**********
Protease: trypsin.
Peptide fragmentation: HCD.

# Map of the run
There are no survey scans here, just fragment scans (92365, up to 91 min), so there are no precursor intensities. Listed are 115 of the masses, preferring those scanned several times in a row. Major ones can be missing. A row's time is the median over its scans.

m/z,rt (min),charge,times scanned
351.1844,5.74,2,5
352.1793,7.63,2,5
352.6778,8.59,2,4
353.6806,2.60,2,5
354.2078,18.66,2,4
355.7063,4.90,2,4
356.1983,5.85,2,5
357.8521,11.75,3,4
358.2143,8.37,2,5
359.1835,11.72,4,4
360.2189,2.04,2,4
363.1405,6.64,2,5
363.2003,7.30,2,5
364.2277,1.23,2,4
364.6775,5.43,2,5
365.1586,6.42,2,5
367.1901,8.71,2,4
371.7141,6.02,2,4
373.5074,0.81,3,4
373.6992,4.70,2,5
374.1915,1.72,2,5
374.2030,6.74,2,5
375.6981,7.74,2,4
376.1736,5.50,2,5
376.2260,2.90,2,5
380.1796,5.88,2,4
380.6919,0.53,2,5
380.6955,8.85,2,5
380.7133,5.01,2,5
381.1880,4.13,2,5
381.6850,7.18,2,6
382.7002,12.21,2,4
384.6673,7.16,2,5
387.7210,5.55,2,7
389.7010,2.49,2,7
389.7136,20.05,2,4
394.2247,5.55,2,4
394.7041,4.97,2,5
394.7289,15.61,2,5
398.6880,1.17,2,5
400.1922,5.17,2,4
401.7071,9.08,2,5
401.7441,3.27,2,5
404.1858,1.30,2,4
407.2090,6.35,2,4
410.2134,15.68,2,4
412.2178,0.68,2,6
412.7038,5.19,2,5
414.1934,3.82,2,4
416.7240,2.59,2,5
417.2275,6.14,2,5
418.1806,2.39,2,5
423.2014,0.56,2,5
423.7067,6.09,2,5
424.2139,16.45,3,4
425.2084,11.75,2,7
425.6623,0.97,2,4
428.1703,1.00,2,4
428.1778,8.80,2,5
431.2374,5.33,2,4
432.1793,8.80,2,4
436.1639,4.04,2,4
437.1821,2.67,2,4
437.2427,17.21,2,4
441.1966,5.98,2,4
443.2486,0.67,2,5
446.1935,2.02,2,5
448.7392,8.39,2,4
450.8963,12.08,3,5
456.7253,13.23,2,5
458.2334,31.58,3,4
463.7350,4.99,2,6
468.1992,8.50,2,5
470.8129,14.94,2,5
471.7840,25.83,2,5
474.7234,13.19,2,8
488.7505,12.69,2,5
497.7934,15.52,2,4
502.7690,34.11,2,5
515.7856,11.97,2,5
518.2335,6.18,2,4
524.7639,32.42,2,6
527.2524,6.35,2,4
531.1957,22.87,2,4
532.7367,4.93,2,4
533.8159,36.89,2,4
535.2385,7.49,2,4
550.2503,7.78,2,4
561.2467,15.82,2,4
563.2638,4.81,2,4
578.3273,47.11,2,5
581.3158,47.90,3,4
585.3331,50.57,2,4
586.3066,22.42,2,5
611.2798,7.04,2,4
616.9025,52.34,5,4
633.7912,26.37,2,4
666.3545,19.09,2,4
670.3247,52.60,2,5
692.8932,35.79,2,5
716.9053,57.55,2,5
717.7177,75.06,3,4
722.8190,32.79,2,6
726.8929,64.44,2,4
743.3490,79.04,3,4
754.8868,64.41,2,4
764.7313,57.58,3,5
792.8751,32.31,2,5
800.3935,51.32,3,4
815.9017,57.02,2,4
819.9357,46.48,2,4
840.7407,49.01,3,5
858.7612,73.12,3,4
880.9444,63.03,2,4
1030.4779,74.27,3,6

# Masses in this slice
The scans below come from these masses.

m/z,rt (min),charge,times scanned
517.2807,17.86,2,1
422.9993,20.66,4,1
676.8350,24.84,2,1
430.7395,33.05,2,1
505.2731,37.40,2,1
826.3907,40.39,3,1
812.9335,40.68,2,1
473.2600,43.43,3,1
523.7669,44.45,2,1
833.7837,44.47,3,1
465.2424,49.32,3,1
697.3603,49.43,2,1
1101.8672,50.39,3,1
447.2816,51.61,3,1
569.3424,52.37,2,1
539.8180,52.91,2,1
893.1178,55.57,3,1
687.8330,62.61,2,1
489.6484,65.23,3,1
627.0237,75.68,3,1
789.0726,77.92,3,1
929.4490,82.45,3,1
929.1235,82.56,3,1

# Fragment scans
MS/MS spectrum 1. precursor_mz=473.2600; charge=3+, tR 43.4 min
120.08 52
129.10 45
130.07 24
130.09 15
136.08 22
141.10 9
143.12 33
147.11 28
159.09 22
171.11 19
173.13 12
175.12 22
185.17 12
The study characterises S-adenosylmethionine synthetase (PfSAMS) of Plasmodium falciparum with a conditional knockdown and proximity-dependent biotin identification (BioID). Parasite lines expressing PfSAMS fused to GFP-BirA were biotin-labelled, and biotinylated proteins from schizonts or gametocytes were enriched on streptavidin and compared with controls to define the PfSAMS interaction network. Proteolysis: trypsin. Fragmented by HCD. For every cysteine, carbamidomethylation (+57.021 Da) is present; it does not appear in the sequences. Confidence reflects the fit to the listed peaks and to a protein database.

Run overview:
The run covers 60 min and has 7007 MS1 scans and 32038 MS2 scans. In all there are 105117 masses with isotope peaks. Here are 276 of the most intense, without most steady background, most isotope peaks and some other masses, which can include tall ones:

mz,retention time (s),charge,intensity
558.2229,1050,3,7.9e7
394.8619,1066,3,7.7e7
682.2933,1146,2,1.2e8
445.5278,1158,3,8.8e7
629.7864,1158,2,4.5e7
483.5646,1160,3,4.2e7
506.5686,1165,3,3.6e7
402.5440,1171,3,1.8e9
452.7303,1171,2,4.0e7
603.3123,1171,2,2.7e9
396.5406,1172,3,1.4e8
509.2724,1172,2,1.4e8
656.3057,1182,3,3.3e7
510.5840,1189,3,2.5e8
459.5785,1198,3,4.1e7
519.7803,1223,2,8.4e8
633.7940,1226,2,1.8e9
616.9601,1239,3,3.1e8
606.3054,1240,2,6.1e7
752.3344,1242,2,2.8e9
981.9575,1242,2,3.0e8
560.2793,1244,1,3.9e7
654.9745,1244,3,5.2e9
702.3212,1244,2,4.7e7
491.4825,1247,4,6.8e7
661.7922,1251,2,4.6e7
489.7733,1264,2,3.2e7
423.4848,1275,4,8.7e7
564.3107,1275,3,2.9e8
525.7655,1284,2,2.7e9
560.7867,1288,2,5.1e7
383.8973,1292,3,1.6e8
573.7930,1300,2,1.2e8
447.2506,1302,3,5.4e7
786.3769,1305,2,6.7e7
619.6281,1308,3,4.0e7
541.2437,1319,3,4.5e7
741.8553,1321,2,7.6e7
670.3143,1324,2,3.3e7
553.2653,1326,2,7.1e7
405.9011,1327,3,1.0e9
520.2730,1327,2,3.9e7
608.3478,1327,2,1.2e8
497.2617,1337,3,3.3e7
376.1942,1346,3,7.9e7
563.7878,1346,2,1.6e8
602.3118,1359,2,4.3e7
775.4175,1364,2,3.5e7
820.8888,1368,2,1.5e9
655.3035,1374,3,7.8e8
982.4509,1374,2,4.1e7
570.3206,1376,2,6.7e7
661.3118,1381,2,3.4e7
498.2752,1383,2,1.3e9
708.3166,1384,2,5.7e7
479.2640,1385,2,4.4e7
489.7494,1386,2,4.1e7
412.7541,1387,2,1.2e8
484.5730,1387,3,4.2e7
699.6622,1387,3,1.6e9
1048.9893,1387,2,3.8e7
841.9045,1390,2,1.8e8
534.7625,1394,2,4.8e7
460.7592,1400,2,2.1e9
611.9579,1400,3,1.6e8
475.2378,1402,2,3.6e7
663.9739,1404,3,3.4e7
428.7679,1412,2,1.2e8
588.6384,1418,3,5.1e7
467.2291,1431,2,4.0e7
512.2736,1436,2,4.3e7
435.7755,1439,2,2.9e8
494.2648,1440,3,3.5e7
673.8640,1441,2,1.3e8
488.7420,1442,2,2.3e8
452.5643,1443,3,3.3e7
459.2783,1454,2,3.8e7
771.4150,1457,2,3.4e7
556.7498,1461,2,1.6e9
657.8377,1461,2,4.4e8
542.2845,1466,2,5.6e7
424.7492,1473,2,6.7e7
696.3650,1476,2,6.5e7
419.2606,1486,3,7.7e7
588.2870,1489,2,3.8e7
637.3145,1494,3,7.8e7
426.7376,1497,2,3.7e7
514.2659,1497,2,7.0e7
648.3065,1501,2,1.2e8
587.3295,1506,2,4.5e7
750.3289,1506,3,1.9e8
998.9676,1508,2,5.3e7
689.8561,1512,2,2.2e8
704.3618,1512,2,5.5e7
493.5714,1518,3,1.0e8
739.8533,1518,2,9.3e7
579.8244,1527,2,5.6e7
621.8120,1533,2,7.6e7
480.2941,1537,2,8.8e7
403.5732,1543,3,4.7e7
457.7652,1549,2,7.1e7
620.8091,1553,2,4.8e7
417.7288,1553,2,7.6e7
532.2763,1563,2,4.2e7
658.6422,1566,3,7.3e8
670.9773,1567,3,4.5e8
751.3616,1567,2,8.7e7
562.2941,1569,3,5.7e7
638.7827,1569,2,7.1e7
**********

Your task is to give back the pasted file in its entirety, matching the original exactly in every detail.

Protease: trypsin.
Peptide fragmentation: HCD.

# Map of the run
There are no survey scans here, just fragment scans (92365, up to 91 min), so there are no precursor intensities. Listed are 115 of the masses, preferring those scanned several times in a row. Major ones can be missing. A row's time is the median over its scans.

m/z,rt (min),charge,times scanned
351.1844,5.74,2,5
352.1793,7.63,2,5
352.6778,8.59,2,4
353.6806,2.60,2,5
354.2078,18.66,2,4
355.7063,4.90,2,4
356.1983,5.85,2,5
357.8521,11.75,3,4
358.2143,8.37,2,5
359.1835,11.72,4,4
360.2189,2.04,2,4
363.1405,6.64,2,5
363.2003,7.30,2,5
364.2277,1.23,2,4
364.6775,5.43,2,5
365.1586,6.42,2,5
367.1901,8.71,2,4
371.7141,6.02,2,4
373.5074,0.81,3,4
373.6992,4.70,2,5
374.1915,1.72,2,5
374.2030,6.74,2,5
375.6981,7.74,2,4
376.1736,5.50,2,5
376.2260,2.90,2,5
380.1796,5.88,2,4
380.6919,0.53,2,5
380.6955,8.85,2,5
380.7133,5.01,2,5
381.1880,4.13,2,5
381.6850,7.18,2,6
382.7002,12.21,2,4
384.6673,7.16,2,5
387.7210,5.55,2,7
389.7010,2.49,2,7
389.7136,20.05,2,4
394.2247,5.55,2,4
394.7041,4.97,2,5
394.7289,15.61,2,5
398.6880,1.17,2,5
400.1922,5.17,2,4
401.7071,9.08,2,5
401.7441,3.27,2,5
404.1858,1.30,2,4
407.2090,6.35,2,4
410.2134,15.68,2,4
412.2178,0.68,2,6
412.7038,5.19,2,5
414.1934,3.82,2,4
416.7240,2.59,2,5
417.2275,6.14,2,5
418.1806,2.39,2,5
423.2014,0.56,2,5
423.7067,6.09,2,5
424.2139,16.45,3,4
425.2084,11.75,2,7
425.6623,0.97,2,4
428.1703,1.00,2,4
428.1778,8.80,2,5
431.2374,5.33,2,4
432.1793,8.80,2,4
436.1639,4.04,2,4
437.1821,2.67,2,4
437.2427,17.21,2,4
441.1966,5.98,2,4
443.2486,0.67,2,5
446.1935,2.02,2,5
448.7392,8.39,2,4
450.8963,12.08,3,5
456.7253,13.23,2,5
458.2334,31.58,3,4
463.7350,4.99,2,6
468.1992,8.50,2,5
470.8129,14.94,2,5
471.7840,25.83,2,5
474.7234,13.19,2,8
488.7505,12.69,2,5
497.7934,15.52,2,4
502.7690,34.11,2,5
515.7856,11.97,2,5
518.2335,6.18,2,4
524.7639,32.42,2,6
527.2524,6.35,2,4
531.1957,22.87,2,4
532.7367,4.93,2,4
533.8159,36.89,2,4
535.2385,7.49,2,4
550.2503,7.78,2,4
561.2467,15.82,2,4
563.2638,4.81,2,4
578.3273,47.11,2,5
581.3158,47.90,3,4
585.3331,50.57,2,4
586.3066,22.42,2,5
611.2798,7.04,2,4
616.9025,52.34,5,4
633.7912,26.37,2,4
666.3545,19.09,2,4
670.3247,52.60,2,5
692.8932,35.79,2,5
716.9053,57.55,2,5
717.7177,75.06,3,4
722.8190,32.79,2,6
726.8929,64.44,2,4
743.3490,79.04,3,4
754.8868,64.41,2,4
764.7313,57.58,3,5
792.8751,32.31,2,5
800.3935,51.32,3,4
815.9017,57.02,2,4
819.9357,46.48,2,4
840.7407,49.01,3,5
858.7612,73.12,3,4
880.9444,63.03,2,4
1030.4779,74.27,3,6

# Masses in this slice
The scans below come from these masses.

m/z,rt (min),charge,times scanned
517.2807,17.86,2,1
422.9993,20.66,4,1
676.8350,24.84,2,1
430.7395,33.05,2,1
505.2731,37.40,2,1
826.3907,40.39,3,1
812.9335,40.68,2,1
473.2600,43.43,3,1
523.7669,44.45,2,1
833.7837,44.47,3,1
465.2424,49.32,3,1
697.3603,49.43,2,1
1101.8672,50.39,3,1
447.2816,51.61,3,1
569.3424,52.37,2,1
539.8180,52.91,2,1
893.1178,55.57,3,1
687.8330,62.61,2,1
489.6484,65.23,3,1
627.0237,75.68,3,1
789.0726,77.92,3,1
929.4490,82.45,3,1
929.1235,82.56,3,1

# Fragment scans
MS/MS spectrum 1. precursor_mz=473.2600; charge=3+, tR 43.4 min
120.08 52
129.10 45
130.07 24
130.09 15
136.08 22
141.10 9
143.12 33
147.11 28
159.09 22
171.11 19
173.13 12
175.12 22
185.17 12
The study characterises S-adenosylmethionine synthetase (PfSAMS) of Plasmodium falciparum with a conditional knockdown and proximity-dependent biotin identification (BioID). Parasite lines expressing PfSAMS fused to GFP-BirA were biotin-labelled, and biotinylated proteins from schizonts or gametocytes were enriched on streptavidin and compared with controls to define the PfSAMS interaction network. Proteolysis: trypsin. Fragmented by HCD. For every cysteine, carbamidomethylation (+57.021 Da) is present; it does not appear in the sequences. Confidence reflects the fit to the listed peaks and to a protein database.

Run overview:
The run covers 60 min and has 7007 MS1 scans and 32038 MS2 scans. In all there are 105117 masses with isotope peaks. Here are 276 of the most intense, without most steady background, most isotope peaks and some other masses, which can include tall ones:

mz,retention time (s),charge,intensity
558.2229,1050,3,7.9e7
394.8619,1066,3,7.7e7
682.2933,1146,2,1.2e8
445.5278,1158,3,8.8e7
629.7864,1158,2,4.5e7
483.5646,1160,3,4.2e7
506.5686,1165,3,3.6e7
402.5440,1171,3,1.8e9
452.7303,1171,2,4.0e7
603.3123,1171,2,2.7e9
396.5406,1172,3,1.4e8
509.2724,1172,2,1.4e8
656.3057,1182,3,3.3e7
510.5840,1189,3,2.5e8
459.5785,1198,3,4.1e7
519.7803,1223,2,8.4e8
633.7940,1226,2,1.8e9
616.9601,1239,3,3.1e8
606.3054,1240,2,6.1e7
752.3344,1242,2,2.8e9
981.9575,1242,2,3.0e8
560.2793,1244,1,3.9e7
654.9745,1244,3,5.2e9
702.3212,1244,2,4.7e7
491.4825,1247,4,6.8e7
661.7922,1251,2,4.6e7
489.7733,1264,2,3.2e7
423.4848,1275,4,8.7e7
564.3107,1275,3,2.9e8
525.7655,1284,2,2.7e9
560.7867,1288,2,5.1e7
383.8973,1292,3,1.6e8
573.7930,1300,2,1.2e8
447.2506,1302,3,5.4e7
786.3769,1305,2,6.7e7
619.6281,1308,3,4.0e7
541.2437,1319,3,4.5e7
741.8553,1321,2,7.6e7
670.3143,1324,2,3.3e7
553.2653,1326,2,7.1e7
405.9011,1327,3,1.0e9
520.2730,1327,2,3.9e7
608.3478,1327,2,1.2e8
497.2617,1337,3,3.3e7
376.1942,1346,3,7.9e7
563.7878,1346,2,1.6e8
602.3118,1359,2,4.3e7
775.4175,1364,2,3.5e7
820.8888,1368,2,1.5e9
655.3035,1374,3,7.8e8
982.4509,1374,2,4.1e7
570.3206,1376,2,6.7e7
661.3118,1381,2,3.4e7
498.2752,1383,2,1.3e9
708.3166,1384,2,5.7e7
479.2640,1385,2,4.4e7
489.7494,1386,2,4.1e7
412.7541,1387,2,1.2e8
484.5730,1387,3,4.2e7
699.6622,1387,3,1.6e9
1048.9893,1387,2,3.8e7
841.9045,1390,2,1.8e8
534.7625,1394,2,4.8e7
460.7592,1400,2,2.1e9
611.9579,1400,3,1.6e8
475.2378,1402,2,3.6e7
663.9739,1404,3,3.4e7
428.7679,1412,2,1.2e8
588.6384,1418,3,5.1e7
467.2291,1431,2,4.0e7
512.2736,1436,2,4.3e7
435.7755,1439,2,2.9e8
494.2648,1440,3,3.5e7
673.8640,1441,2,1.3e8
488.7420,1442,2,2.3e8
452.5643,1443,3,3.3e7
459.2783,1454,2,3.8e7
771.4150,1457,2,3.4e7
556.7498,1461,2,1.6e9
657.8377,1461,2,4.4e8
542.2845,1466,2,5.6e7
424.7492,1473,2,6.7e7
696.3650,1476,2,6.5e7
419.2606,1486,3,7.7e7
588.2870,1489,2,3.8e7
637.3145,1494,3,7.8e7
426.7376,1497,2,3.7e7
514.2659,1497,2,7.0e7
648.3065,1501,2,1.2e8
587.3295,1506,2,4.5e7
750.3289,1506,3,1.9e8
998.9676,1508,2,5.3e7
689.8561,1512,2,2.2e8
704.3618,1512,2,5.5e7
493.5714,1518,3,1.0e8
739.8533,1518,2,9.3e7
579.8244,1527,2,5.6e7
621.8120,1533,2,7.6e7
480.2941,1537,2,8.8e7
403.5732,1543,3,4.7e7
457.7652,1549,2,7.1e7
620.8091,1553,2,4.8e7
417.7288,1553,2,7.6e7
532.2763,1563,2,4.2e7
658.6422,1566,3,7.3e8
670.9773,1567,3,4.5e8
751.3616,1567,2,8.7e7
562.2941,1569,3,5.7e7
638.7827,1569,2,7.1e7